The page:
Retinopathy of prematurity (ROP) blindness is largely preventable, with many countries having already established programs for its timely identification. However, ∼93% of infants screened do not develop ROP severe enough to require treatment.1  As reported in this issue of Pediatrics by Coyner et al.2  artificial intelligence (AI) is innovative methodology to optimize the timing of ROP examinations. For example, it can predict whether an eye will not require treatment, reducing the number of examinations needed while also predicting which eyes need closer surveillance. This is an important development because it would make ROP programs more effective and efficient, thus reducing the burden on infants, families, and the health care team.

From the earliest descriptions, congestion and tortuosity of the posterior retinal vessels were recognized as prominent features of serious ROP.3  In the first international classification of ROP in 1984,4  the term “plus disease” was included to describe progressive vascular incompetence. Two decades later, after the recommendations of the Early Treatment for Retinopathy of Prematurity trial,5  plus disease became the major driver for treatment. With focus now directed to the timely identification of plus disease, the historical dichotomous categorization of normal versus plus disease was deemed inadequate and led to the introduction of an intermediate level, “preplus disease,” in 20056  and the subsequent critical acknowledgment in the 2021 classification7  that the vascular changes associated with ROP do not progress stepwise but are a continuous spectrum.

However, categorizing the plus spectrum is subjective and subject to significant variation.810  In the late 1990s, the introduction of digital imaging into the NICU provided the opportunity to objectively measure what had long been seen, and this development spawned several methods of retinal vessel measurement.11,12  Despite revealing great early promise, these methods have yet to be incorporated into routine ROP screening worldwide.

AI has recently been used to help interpret the complex images captured to monitor for ROP and other patient-specific risk factors. Coyner et al1  report the use of this technology to explore the spectrum of ROP-related vascular changes, and using deep learning (a type of machine learning that can be used to develop predictive rules), the Oregon team developed i-ROP (an algorithm to detect plus disease),13  from which a vascular severity score (VSS) was derived from zone I (the area closest to the optic disc).13,14  Coyner et al1  have devised a risk model to predict ROP requiring treatment using 2 components: gestational age and VSS. Based on images obtained at 32 to 33 weeks’ postmenstrual age, the model had 100% sensitivity and 80.8% negative predictive value to predict (on average, >1 month in advance of the diagnosis) an eye which would later require treatment. This is an exciting and important development. As a result, instead of a stepwise progression through normal, preplus, and plus disease, VSS permits a sliding scale and detailed analysis of the entire plus spectrum, which hopefully will permit fine tuning of the model in the future.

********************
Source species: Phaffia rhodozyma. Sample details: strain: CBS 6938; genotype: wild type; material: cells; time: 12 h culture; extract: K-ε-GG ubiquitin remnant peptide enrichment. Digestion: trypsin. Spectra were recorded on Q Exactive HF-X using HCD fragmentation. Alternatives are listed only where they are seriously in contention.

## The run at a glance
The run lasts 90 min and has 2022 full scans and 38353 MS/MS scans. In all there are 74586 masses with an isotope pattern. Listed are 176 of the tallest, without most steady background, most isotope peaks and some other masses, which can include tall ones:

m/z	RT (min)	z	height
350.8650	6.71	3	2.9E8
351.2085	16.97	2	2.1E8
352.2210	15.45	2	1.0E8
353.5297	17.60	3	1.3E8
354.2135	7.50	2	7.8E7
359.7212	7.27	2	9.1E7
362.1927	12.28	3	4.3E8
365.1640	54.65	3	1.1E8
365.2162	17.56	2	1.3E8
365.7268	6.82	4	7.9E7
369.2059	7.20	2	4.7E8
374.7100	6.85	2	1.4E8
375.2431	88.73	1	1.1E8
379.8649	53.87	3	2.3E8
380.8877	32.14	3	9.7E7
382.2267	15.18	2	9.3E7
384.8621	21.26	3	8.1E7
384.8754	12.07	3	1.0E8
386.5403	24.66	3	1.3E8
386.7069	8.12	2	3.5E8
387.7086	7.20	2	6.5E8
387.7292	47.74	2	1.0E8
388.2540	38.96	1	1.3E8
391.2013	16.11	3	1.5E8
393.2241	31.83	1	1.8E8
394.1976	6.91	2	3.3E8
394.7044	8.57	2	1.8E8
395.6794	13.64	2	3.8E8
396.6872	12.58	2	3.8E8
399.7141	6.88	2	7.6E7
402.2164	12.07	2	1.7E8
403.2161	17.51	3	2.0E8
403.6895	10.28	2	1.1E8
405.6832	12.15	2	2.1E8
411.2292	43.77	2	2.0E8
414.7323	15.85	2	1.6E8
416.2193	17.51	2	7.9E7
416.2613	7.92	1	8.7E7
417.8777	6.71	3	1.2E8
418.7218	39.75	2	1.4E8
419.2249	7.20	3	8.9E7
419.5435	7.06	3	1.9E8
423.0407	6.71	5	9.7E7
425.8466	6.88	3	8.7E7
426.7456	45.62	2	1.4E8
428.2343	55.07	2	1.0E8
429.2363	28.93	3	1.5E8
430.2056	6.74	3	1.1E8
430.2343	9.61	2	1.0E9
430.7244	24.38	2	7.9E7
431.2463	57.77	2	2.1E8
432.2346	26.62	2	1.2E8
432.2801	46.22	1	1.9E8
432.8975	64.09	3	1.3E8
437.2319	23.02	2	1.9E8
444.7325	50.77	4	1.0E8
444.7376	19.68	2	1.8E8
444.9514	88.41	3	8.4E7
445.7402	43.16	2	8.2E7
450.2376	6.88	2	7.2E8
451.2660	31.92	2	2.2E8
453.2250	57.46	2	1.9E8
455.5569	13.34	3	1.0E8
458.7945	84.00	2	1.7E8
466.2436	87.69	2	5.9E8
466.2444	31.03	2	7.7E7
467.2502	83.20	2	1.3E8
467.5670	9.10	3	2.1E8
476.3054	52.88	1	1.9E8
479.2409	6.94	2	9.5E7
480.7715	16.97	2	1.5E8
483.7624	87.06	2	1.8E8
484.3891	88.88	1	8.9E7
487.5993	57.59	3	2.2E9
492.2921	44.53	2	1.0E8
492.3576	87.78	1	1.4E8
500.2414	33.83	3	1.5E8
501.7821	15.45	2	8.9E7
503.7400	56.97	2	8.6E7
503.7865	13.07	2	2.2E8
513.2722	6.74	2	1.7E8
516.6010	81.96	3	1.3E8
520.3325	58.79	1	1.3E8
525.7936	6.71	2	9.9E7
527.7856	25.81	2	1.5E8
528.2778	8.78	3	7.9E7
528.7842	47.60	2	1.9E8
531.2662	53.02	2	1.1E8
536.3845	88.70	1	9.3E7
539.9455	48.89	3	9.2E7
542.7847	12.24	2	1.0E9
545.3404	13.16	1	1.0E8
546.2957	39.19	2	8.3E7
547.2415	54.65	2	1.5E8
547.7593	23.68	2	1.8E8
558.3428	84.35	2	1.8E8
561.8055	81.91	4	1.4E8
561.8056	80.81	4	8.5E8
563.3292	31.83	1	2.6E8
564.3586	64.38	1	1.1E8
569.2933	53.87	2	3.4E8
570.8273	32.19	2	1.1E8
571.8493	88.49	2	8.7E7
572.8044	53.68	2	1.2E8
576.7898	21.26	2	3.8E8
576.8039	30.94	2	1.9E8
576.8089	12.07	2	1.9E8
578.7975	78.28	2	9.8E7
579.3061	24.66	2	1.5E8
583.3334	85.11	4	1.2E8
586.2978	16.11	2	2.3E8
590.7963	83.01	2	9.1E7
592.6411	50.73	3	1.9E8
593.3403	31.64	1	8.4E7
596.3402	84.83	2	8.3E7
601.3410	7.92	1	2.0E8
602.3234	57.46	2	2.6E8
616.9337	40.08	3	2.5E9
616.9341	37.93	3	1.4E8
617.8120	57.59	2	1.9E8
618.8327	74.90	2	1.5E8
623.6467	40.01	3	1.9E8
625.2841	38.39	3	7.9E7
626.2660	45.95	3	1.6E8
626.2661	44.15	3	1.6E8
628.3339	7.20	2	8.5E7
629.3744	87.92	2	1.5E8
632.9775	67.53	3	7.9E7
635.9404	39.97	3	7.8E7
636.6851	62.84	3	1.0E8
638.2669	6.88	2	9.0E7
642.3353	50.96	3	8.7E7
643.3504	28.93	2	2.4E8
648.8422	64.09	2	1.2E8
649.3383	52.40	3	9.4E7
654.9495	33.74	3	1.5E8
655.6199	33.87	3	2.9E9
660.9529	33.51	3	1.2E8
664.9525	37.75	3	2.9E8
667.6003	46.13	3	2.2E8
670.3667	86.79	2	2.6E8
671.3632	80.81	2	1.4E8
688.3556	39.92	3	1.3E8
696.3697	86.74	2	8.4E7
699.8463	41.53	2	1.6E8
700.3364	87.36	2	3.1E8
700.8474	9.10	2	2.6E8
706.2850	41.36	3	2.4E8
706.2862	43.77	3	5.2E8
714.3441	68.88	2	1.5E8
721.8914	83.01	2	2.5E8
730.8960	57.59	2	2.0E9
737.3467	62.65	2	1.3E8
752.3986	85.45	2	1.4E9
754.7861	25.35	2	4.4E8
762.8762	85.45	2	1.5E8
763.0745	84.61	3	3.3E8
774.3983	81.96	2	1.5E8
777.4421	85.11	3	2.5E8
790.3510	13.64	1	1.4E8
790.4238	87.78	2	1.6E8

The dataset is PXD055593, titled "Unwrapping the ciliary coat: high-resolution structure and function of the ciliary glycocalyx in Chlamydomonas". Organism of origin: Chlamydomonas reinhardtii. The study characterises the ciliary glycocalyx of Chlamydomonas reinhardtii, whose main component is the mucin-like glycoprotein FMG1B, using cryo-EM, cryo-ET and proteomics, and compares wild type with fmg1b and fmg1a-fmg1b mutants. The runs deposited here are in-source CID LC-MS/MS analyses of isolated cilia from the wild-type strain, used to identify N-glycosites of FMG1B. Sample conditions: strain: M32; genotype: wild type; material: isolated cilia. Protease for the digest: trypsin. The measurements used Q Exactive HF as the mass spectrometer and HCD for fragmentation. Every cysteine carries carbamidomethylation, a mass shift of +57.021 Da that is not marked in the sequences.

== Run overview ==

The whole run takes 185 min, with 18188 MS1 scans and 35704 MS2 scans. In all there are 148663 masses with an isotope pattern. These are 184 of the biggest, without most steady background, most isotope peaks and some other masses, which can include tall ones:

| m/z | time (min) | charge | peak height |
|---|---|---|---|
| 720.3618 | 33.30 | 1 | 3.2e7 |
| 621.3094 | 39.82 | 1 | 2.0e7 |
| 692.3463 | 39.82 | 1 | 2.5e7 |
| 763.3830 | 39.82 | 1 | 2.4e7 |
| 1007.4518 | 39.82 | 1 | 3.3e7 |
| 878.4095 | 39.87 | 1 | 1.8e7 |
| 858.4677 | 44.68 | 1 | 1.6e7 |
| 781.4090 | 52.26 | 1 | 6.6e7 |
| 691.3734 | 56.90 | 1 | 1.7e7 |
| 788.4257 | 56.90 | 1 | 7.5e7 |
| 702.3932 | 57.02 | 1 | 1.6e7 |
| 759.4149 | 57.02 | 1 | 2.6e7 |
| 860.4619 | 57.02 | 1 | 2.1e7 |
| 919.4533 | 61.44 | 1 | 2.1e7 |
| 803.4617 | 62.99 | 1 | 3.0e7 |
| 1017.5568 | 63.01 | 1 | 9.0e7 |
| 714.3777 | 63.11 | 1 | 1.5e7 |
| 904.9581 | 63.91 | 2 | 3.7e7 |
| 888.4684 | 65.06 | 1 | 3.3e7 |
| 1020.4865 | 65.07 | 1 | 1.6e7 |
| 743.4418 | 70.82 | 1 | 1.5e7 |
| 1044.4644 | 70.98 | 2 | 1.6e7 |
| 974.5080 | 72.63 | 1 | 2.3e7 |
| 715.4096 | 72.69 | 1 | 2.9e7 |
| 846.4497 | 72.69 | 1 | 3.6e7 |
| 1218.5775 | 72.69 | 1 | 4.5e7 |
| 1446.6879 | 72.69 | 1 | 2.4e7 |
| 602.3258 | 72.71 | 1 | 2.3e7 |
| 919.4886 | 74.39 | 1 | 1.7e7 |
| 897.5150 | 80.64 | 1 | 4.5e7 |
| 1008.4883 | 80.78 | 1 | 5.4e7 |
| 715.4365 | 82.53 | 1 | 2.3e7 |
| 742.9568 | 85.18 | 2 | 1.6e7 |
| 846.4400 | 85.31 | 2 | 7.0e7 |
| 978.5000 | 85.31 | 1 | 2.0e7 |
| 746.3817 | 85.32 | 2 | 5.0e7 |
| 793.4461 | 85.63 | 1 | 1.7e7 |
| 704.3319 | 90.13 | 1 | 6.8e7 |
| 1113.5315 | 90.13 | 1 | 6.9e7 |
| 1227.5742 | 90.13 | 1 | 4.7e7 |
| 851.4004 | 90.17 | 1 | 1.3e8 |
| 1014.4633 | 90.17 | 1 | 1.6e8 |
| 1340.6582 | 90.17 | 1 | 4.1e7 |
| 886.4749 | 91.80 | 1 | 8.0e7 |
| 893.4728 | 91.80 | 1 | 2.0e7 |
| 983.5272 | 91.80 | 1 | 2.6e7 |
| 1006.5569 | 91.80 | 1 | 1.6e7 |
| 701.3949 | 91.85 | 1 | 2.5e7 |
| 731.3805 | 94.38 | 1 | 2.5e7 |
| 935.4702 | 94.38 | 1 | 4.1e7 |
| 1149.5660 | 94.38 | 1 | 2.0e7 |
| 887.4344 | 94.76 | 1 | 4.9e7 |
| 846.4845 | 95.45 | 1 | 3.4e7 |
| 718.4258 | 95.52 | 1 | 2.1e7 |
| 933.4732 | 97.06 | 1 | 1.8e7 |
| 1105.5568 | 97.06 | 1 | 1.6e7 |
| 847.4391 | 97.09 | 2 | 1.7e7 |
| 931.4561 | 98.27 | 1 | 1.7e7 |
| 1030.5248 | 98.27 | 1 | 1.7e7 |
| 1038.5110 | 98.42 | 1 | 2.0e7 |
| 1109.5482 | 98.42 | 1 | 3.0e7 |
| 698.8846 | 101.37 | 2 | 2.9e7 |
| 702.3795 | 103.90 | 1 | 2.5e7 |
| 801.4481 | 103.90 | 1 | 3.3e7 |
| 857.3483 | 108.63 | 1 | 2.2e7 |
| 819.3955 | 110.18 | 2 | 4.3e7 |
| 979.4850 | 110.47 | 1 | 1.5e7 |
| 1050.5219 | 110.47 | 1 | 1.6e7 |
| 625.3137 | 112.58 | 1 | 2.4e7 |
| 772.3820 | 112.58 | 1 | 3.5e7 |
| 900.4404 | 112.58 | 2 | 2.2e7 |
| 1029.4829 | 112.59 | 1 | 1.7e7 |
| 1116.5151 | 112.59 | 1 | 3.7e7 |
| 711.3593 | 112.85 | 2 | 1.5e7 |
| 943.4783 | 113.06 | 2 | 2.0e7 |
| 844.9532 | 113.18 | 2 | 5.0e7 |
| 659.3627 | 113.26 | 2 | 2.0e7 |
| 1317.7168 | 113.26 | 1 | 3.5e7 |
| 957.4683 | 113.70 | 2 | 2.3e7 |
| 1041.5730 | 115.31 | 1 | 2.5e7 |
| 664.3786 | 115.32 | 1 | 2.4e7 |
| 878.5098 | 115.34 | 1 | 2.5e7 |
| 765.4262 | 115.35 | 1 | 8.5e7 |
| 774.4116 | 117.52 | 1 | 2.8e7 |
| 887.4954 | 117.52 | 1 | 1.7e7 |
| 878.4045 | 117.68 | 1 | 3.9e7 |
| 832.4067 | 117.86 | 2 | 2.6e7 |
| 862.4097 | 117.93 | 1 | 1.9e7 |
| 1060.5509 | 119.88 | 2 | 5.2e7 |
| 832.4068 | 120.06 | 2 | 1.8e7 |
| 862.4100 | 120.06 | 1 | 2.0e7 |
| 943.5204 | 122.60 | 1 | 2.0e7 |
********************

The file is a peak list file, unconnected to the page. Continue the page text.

To paraphrase Lord Kelvin (1883), when you can measure what you are speaking about, and express it in numbers, you know something about it; but when you cannot measure it, your knowledge is of a meager and unsatisfactory kind. Herein lies a dilemma: Terms such as AI and deep learning are now in common parlance, so much so that few of us are brave enough to express ignorance. By expressing it (VSS) in numbers, it is not clear that, currently, we fully understand what is being measured or if it has advanced our scientific understanding. Hopefully, this will become apparent in the future. Pragmatically, however, there is no doubt that AI-related techniques, including deep learning–derived VSS, are effective and will likely be important in ROP screening. For this to be incorporated into routine clinical practice, some challenges need to be overcome: a short processing time will be essential preferably within the time span of the NICU ward rounds. In addition, this research is North America based and needs to be validated in other countries in which neonatal care may well be more variable and larger infants develop sight-threatening ROP over a shorter time period. Coyner et al1  have introduced us to a new and exciting era of efficient ROP identification.

FUNDING: No external funding.

COMPANION PAPER: A companion to this article can be found online at www.pediatrics.org/cgi/doi/10.1542/peds.2021-051772.

Opinions expressed in these commentaries are those of the authors and not necessarily those of the American Academy of Pediatrics or its Committees.

AI

artificial intelligence

ROP

retinopathy of prematurity

VSS

vascular severity score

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Competing Interests

POTENTIAL CONFLICT OF INTEREST: The authors have indicated they have no potential conflicts of interest to disclose.

FINANCIAL DISCLOSURE: The authors have indicated they have no financial relationships relevant to this article to disclose.